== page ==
All major credit cards accepted.

Reservations recommended.

Culinary Alchemy at The Fat Duck, Bray, UK

As you walk through the sleepy village of Bray, nestled on the River Thames in Royal Berkshire, you would not necessarily be aware of the gastronmic delights contained within its boundaries. Bray is home to two of the UK's three 3* Michelin restaurants, The Waterside Inn, owned and run by the Roux family, and The Fat Duck, owned and run by Heston Blumenthal.

The Fat Duck is just a few miles from the Queen of England's castle in Windsor and was named as 'the best restaurant in the world' in 2005 by Restaurant magazine. It has now slipped ever so slightly to number two after El Bulli in Spain but that just leaves room for further improvement...perfection needs to be challenged every now and then, and Heston Blumenthal no doubt relishes the competition.

Brits today take an average of 27 minutes for a lunch break and spend £ me, you'll spend longer and a lot more on lunch at The Fat Duck...but enjoy every mouthful.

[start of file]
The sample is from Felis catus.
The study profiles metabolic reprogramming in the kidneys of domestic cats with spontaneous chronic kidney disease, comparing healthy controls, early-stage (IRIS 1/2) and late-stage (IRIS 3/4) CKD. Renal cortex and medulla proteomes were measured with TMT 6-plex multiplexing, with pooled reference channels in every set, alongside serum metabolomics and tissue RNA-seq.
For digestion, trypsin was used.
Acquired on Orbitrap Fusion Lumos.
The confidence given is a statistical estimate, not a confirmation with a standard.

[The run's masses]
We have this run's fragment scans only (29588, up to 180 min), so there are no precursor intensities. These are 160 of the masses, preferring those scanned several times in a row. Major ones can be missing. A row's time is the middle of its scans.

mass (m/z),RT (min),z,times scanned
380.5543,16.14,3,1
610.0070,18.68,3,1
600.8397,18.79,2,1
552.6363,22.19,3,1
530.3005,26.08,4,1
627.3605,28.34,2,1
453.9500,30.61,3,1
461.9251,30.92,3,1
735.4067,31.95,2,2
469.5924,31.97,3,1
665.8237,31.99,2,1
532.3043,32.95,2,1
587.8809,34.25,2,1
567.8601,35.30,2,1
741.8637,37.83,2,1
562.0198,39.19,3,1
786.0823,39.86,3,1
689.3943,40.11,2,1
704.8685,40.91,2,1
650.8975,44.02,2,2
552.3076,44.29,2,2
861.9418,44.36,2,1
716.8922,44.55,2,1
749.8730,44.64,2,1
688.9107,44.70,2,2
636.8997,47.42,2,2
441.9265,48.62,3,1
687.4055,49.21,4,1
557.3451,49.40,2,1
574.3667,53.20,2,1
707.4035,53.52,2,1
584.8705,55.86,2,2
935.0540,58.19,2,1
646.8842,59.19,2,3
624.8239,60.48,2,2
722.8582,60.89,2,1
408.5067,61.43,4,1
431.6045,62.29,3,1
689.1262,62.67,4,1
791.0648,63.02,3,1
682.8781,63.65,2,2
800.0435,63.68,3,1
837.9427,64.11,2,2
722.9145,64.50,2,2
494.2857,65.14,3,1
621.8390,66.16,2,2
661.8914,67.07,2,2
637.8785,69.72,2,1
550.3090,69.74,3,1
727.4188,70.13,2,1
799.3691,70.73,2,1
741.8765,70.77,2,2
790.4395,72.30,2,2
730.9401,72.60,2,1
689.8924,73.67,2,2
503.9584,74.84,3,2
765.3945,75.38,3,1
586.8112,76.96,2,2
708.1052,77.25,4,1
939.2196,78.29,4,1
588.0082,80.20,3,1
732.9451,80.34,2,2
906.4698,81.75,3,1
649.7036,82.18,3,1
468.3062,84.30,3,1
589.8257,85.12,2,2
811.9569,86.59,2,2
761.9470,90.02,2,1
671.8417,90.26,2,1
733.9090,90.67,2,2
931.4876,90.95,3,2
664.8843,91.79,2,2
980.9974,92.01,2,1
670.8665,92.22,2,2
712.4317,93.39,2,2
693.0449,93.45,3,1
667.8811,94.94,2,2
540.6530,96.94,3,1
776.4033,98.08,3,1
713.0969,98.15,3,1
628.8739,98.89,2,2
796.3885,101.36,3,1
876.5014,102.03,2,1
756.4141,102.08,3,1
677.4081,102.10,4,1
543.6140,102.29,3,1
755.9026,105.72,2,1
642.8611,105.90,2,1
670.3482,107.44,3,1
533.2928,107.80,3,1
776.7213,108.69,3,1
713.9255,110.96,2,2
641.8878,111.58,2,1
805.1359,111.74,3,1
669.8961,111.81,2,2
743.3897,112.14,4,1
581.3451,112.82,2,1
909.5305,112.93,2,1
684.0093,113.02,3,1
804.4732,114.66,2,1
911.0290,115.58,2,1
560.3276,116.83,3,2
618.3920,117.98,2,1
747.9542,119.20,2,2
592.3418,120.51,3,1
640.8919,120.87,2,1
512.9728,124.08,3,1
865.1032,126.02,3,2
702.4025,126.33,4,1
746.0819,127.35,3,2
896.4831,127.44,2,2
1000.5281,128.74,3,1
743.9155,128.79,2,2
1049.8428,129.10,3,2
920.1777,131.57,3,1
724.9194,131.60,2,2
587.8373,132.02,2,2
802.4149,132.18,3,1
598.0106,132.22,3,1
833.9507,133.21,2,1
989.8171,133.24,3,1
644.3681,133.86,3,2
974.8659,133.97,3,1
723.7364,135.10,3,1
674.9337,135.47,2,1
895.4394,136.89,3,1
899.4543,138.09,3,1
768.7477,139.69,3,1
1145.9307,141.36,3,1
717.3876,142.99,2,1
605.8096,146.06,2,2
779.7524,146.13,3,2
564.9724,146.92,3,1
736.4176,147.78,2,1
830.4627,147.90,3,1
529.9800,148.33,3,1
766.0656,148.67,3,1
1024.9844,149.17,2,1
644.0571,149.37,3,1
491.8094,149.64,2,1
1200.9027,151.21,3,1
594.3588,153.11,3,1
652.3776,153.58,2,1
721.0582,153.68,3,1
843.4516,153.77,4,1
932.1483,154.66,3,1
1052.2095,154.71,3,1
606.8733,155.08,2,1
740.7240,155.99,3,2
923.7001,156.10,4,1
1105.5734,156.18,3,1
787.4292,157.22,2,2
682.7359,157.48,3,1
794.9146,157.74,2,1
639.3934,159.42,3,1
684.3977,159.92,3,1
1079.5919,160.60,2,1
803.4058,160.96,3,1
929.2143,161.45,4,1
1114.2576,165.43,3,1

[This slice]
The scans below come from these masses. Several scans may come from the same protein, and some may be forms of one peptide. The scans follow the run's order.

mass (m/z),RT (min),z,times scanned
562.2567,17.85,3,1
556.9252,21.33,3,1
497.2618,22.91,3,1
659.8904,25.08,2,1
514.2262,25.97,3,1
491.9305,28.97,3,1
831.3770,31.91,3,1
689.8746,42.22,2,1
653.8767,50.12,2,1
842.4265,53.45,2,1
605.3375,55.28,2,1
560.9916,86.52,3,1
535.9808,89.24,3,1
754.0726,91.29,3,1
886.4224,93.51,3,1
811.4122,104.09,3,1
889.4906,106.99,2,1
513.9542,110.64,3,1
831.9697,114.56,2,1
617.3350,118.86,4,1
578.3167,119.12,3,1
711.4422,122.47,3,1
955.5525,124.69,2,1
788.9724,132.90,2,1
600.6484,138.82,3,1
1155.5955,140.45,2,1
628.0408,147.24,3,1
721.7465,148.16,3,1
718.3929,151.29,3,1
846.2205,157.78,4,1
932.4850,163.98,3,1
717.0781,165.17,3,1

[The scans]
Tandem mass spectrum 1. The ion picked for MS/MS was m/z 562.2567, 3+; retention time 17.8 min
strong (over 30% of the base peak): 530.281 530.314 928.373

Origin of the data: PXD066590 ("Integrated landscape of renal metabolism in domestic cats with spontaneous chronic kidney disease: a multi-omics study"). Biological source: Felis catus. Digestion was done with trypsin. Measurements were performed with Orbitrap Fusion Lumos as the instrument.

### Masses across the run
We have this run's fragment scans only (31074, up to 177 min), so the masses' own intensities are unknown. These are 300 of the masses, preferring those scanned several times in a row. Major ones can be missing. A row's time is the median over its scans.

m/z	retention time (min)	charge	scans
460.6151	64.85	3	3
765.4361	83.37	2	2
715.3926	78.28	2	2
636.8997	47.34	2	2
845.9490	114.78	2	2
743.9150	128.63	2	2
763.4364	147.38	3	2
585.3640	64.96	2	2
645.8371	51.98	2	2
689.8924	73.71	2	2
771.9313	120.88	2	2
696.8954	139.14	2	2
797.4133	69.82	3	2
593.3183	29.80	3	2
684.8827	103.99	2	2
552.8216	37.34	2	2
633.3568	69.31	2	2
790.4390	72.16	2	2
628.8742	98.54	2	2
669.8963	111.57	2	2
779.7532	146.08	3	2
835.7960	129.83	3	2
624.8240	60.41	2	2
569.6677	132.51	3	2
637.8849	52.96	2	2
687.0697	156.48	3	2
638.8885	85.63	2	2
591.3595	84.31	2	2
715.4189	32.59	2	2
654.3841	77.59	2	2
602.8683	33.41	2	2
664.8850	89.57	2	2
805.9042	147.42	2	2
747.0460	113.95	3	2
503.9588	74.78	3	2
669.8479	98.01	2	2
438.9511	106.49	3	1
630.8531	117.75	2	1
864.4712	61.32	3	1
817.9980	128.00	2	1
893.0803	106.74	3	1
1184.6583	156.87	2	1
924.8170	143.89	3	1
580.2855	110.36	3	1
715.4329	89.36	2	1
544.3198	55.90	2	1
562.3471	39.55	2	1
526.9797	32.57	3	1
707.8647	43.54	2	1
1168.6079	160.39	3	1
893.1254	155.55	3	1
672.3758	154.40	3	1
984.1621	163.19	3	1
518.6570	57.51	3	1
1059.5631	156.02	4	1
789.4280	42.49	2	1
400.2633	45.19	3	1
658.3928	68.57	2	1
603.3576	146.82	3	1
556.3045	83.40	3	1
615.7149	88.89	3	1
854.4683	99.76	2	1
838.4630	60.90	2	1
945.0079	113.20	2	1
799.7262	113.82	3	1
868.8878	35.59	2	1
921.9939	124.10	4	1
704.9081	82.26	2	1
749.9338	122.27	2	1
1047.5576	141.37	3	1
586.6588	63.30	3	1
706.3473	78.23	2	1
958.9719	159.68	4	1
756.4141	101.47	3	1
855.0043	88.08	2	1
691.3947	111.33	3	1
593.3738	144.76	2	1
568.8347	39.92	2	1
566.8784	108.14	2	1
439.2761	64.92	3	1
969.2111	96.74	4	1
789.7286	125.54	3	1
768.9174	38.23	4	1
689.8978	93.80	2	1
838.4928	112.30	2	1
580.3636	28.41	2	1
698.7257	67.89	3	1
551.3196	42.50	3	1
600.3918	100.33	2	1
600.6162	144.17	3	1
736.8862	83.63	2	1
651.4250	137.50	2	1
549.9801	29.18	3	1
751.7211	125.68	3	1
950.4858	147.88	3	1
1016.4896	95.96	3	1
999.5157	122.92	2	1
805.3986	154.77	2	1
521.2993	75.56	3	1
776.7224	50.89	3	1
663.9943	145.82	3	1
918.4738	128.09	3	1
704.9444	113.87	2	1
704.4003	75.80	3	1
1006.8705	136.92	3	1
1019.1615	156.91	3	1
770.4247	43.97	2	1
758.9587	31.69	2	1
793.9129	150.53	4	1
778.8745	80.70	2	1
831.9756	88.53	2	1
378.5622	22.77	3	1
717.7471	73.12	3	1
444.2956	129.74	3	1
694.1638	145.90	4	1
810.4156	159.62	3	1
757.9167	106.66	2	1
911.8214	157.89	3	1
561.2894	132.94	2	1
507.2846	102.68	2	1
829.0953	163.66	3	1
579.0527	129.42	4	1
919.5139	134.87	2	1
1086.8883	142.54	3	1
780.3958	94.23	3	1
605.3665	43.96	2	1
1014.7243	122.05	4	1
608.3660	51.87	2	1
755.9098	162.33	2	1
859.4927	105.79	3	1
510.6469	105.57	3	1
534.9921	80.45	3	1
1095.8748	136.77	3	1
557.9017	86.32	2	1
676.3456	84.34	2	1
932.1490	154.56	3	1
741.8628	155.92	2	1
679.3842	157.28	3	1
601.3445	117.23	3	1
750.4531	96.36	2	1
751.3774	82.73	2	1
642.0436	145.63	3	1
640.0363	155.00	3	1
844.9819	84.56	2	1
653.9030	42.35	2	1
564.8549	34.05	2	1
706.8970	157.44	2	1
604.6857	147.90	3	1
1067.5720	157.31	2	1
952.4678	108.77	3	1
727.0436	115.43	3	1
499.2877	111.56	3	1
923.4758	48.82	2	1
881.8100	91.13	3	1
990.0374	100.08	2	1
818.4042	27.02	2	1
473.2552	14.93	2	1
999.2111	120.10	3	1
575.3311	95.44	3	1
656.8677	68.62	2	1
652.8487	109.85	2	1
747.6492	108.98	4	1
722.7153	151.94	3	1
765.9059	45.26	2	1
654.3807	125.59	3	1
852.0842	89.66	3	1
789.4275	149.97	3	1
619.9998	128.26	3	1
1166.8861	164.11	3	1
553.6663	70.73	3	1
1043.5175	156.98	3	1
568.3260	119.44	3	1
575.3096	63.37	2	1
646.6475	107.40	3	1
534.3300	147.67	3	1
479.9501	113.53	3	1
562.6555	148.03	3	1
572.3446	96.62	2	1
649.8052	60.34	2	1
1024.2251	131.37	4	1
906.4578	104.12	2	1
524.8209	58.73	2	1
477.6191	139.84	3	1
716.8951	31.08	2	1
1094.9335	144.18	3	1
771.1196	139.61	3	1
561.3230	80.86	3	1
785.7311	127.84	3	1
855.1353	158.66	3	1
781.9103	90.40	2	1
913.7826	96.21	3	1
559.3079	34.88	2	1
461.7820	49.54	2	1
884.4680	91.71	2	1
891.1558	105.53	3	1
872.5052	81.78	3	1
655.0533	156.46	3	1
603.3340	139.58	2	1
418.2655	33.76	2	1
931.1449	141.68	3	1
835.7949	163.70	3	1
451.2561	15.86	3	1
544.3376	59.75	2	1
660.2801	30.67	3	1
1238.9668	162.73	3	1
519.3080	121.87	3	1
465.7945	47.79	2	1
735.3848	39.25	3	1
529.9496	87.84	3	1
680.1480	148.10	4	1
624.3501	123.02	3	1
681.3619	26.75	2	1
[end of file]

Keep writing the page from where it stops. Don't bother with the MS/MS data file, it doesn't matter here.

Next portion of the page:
The biggest hurdle, apart from the financial shock of spending upwards of £80 a head on a meal, and that's without wine, is that you'll have to book months in advance and don't expect to take a huge party; the restaurant is small and the largest table seats six. As you walk through the village past Mr Blumenthal's other enterprise, The Hind's Head, you could be forgiven for walking past one of England's finest with no visible name and only the licencee's name plate giving away the secret of what is housed behind the door and solid walls of this former country pub. Modestly decorated with clean, simple and unpretentious furnishings, you are greeted by the multi-national waiters and from there on in the culinary journaey begins.